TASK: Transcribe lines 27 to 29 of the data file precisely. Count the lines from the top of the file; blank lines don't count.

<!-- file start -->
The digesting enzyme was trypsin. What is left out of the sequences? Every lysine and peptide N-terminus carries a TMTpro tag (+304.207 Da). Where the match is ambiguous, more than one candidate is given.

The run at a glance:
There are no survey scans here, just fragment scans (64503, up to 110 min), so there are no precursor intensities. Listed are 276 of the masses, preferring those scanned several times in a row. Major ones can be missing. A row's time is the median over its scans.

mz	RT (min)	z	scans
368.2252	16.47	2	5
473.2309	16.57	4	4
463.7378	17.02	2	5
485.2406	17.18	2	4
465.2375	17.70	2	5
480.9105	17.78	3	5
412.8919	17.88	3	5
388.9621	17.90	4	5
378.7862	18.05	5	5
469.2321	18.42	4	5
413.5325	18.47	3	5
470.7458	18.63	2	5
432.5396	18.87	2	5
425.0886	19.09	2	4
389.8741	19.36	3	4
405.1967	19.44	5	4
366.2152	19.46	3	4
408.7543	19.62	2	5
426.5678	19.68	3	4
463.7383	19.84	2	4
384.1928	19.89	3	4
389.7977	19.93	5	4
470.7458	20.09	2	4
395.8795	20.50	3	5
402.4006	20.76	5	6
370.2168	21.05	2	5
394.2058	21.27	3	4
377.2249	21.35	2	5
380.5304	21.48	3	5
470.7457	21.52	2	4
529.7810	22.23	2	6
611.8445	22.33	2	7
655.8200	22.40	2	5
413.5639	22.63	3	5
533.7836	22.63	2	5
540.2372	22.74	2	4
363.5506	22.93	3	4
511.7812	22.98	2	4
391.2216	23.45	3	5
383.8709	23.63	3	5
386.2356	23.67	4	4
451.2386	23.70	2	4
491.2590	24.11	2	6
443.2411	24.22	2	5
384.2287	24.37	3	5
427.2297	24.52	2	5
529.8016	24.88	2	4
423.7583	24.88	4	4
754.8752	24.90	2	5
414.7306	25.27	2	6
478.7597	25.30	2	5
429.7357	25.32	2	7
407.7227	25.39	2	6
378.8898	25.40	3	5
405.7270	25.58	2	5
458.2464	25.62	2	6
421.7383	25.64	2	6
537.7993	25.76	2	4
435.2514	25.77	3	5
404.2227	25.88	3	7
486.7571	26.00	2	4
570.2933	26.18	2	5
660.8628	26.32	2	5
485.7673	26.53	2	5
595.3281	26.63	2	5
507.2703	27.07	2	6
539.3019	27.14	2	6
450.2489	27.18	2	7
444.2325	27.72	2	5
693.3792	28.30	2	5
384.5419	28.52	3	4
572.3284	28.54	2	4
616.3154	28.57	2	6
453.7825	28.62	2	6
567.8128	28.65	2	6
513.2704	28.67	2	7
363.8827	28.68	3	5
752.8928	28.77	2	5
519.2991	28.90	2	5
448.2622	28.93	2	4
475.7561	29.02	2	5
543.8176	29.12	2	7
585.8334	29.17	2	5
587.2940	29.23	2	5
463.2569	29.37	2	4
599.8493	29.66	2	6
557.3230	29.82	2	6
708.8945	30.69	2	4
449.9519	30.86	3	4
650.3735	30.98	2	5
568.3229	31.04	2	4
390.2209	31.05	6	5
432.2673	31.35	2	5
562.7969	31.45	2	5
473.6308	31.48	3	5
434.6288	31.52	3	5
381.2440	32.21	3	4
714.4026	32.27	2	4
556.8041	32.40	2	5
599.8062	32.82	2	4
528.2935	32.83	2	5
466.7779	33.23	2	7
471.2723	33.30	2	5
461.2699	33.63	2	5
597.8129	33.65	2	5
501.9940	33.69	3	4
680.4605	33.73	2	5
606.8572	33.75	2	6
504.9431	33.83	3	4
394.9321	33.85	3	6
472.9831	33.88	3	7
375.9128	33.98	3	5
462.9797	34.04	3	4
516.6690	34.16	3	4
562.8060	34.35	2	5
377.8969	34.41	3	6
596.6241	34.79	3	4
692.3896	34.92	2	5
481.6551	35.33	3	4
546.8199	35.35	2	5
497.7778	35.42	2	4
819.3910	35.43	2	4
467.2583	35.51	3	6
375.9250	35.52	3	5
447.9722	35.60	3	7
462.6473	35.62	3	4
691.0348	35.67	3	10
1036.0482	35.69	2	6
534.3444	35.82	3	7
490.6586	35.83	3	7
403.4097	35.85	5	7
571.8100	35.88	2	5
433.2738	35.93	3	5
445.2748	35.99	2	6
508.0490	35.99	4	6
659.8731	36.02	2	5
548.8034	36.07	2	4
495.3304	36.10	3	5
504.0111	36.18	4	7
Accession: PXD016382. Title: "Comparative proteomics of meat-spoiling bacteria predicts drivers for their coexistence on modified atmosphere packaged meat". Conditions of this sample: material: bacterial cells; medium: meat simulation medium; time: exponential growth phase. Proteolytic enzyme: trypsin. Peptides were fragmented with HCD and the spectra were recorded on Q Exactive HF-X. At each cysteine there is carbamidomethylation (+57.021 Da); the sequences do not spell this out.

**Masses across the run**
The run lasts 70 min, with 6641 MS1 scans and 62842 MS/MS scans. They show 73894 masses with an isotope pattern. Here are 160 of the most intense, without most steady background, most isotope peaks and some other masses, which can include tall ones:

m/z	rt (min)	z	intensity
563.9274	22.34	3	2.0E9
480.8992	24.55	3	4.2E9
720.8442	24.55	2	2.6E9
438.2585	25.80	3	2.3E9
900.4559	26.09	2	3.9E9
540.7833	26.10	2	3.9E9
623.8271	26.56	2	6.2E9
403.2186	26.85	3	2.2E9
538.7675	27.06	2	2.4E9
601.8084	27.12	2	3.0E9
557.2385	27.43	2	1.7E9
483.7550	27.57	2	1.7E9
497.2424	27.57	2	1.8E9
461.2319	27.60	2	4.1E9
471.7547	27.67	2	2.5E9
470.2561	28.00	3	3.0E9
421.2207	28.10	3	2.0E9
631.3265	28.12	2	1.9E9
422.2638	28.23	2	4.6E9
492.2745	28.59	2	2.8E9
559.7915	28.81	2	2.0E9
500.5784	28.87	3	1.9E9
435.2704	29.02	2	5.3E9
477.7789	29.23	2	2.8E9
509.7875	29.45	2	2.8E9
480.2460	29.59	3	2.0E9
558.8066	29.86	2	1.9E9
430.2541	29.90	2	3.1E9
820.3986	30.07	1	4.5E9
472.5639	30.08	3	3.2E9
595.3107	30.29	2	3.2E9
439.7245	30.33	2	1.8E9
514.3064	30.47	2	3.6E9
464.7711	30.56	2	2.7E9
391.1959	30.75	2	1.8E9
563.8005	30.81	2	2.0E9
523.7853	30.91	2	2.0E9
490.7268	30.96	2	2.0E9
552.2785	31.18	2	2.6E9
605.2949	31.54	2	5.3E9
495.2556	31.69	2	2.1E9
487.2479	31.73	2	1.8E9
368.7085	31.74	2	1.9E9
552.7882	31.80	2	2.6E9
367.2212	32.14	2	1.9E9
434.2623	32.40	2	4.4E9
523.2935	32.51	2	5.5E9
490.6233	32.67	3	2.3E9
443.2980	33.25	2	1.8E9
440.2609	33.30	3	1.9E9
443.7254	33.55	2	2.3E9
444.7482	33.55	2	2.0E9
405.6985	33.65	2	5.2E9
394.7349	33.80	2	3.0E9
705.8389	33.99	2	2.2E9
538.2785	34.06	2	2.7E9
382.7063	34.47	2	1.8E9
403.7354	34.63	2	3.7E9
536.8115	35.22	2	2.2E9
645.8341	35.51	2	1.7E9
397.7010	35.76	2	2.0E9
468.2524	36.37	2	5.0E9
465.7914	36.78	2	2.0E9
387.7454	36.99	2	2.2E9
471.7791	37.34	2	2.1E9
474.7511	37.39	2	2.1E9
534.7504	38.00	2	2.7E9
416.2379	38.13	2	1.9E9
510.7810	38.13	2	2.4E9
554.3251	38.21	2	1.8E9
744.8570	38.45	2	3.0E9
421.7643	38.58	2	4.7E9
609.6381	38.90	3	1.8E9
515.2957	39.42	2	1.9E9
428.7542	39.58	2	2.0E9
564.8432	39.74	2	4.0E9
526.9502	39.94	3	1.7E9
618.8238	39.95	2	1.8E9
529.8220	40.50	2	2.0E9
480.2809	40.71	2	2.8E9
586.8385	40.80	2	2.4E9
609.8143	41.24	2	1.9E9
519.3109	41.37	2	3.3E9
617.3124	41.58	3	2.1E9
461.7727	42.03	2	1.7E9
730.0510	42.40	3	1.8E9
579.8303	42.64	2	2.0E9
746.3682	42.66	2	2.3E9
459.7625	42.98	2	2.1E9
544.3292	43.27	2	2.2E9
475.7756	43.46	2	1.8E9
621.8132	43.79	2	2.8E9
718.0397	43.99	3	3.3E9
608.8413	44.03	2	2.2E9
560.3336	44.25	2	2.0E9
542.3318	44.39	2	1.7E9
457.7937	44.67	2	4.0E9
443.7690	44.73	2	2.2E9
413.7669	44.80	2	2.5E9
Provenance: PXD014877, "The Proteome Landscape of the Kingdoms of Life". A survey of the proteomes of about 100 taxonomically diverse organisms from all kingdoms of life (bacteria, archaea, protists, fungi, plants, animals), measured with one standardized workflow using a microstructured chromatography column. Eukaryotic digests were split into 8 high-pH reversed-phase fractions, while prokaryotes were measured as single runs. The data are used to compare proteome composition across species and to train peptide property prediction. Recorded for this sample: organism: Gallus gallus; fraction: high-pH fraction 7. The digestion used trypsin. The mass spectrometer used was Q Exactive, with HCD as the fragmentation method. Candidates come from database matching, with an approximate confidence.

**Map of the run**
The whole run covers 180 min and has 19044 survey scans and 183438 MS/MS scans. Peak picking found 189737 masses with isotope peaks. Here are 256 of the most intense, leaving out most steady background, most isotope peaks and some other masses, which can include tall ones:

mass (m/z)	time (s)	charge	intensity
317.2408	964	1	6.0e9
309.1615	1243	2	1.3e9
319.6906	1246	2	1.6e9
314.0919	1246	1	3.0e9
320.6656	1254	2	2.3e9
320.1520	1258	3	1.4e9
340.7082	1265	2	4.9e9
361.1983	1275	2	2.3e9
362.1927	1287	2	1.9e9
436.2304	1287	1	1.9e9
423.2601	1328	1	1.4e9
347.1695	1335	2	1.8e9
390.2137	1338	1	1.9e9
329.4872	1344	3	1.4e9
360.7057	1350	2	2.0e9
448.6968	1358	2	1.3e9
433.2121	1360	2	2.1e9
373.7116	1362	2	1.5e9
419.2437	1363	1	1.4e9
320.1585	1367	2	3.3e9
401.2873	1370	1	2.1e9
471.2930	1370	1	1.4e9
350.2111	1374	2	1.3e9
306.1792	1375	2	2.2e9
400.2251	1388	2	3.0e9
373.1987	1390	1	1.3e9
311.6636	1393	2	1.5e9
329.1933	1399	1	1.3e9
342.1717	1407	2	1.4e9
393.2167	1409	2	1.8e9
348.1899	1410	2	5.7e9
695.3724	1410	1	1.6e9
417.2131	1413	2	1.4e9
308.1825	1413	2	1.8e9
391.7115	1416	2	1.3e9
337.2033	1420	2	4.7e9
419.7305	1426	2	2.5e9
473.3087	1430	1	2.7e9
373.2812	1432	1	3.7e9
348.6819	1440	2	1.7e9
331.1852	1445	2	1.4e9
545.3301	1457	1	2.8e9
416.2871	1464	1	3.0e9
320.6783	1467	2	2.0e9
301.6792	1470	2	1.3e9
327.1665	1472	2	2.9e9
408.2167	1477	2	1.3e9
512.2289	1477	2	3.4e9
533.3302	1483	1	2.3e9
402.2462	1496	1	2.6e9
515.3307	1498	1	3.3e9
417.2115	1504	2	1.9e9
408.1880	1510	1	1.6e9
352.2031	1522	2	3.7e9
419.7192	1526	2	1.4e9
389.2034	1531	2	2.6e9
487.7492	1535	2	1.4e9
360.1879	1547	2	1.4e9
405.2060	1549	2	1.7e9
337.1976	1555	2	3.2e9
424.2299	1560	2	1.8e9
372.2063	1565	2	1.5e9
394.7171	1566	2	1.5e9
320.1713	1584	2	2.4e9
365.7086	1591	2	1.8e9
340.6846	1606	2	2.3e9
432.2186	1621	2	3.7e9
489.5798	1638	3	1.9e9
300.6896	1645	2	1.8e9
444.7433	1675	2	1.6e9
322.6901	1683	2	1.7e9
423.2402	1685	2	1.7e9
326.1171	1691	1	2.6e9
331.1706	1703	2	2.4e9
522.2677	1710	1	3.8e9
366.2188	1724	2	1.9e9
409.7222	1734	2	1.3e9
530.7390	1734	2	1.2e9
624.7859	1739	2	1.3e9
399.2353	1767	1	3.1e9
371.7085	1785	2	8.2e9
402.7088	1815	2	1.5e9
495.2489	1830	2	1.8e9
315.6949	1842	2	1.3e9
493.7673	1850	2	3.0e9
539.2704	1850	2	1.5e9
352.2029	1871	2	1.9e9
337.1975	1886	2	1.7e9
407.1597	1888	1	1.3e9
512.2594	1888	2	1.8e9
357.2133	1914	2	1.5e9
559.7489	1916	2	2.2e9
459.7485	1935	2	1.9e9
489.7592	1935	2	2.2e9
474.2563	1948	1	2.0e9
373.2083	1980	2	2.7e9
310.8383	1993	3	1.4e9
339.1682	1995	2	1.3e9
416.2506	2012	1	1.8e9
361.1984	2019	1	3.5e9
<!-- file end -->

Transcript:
470.7458	20.09	2	4
395.8795	20.50	3	5
402.4006	20.76	5	6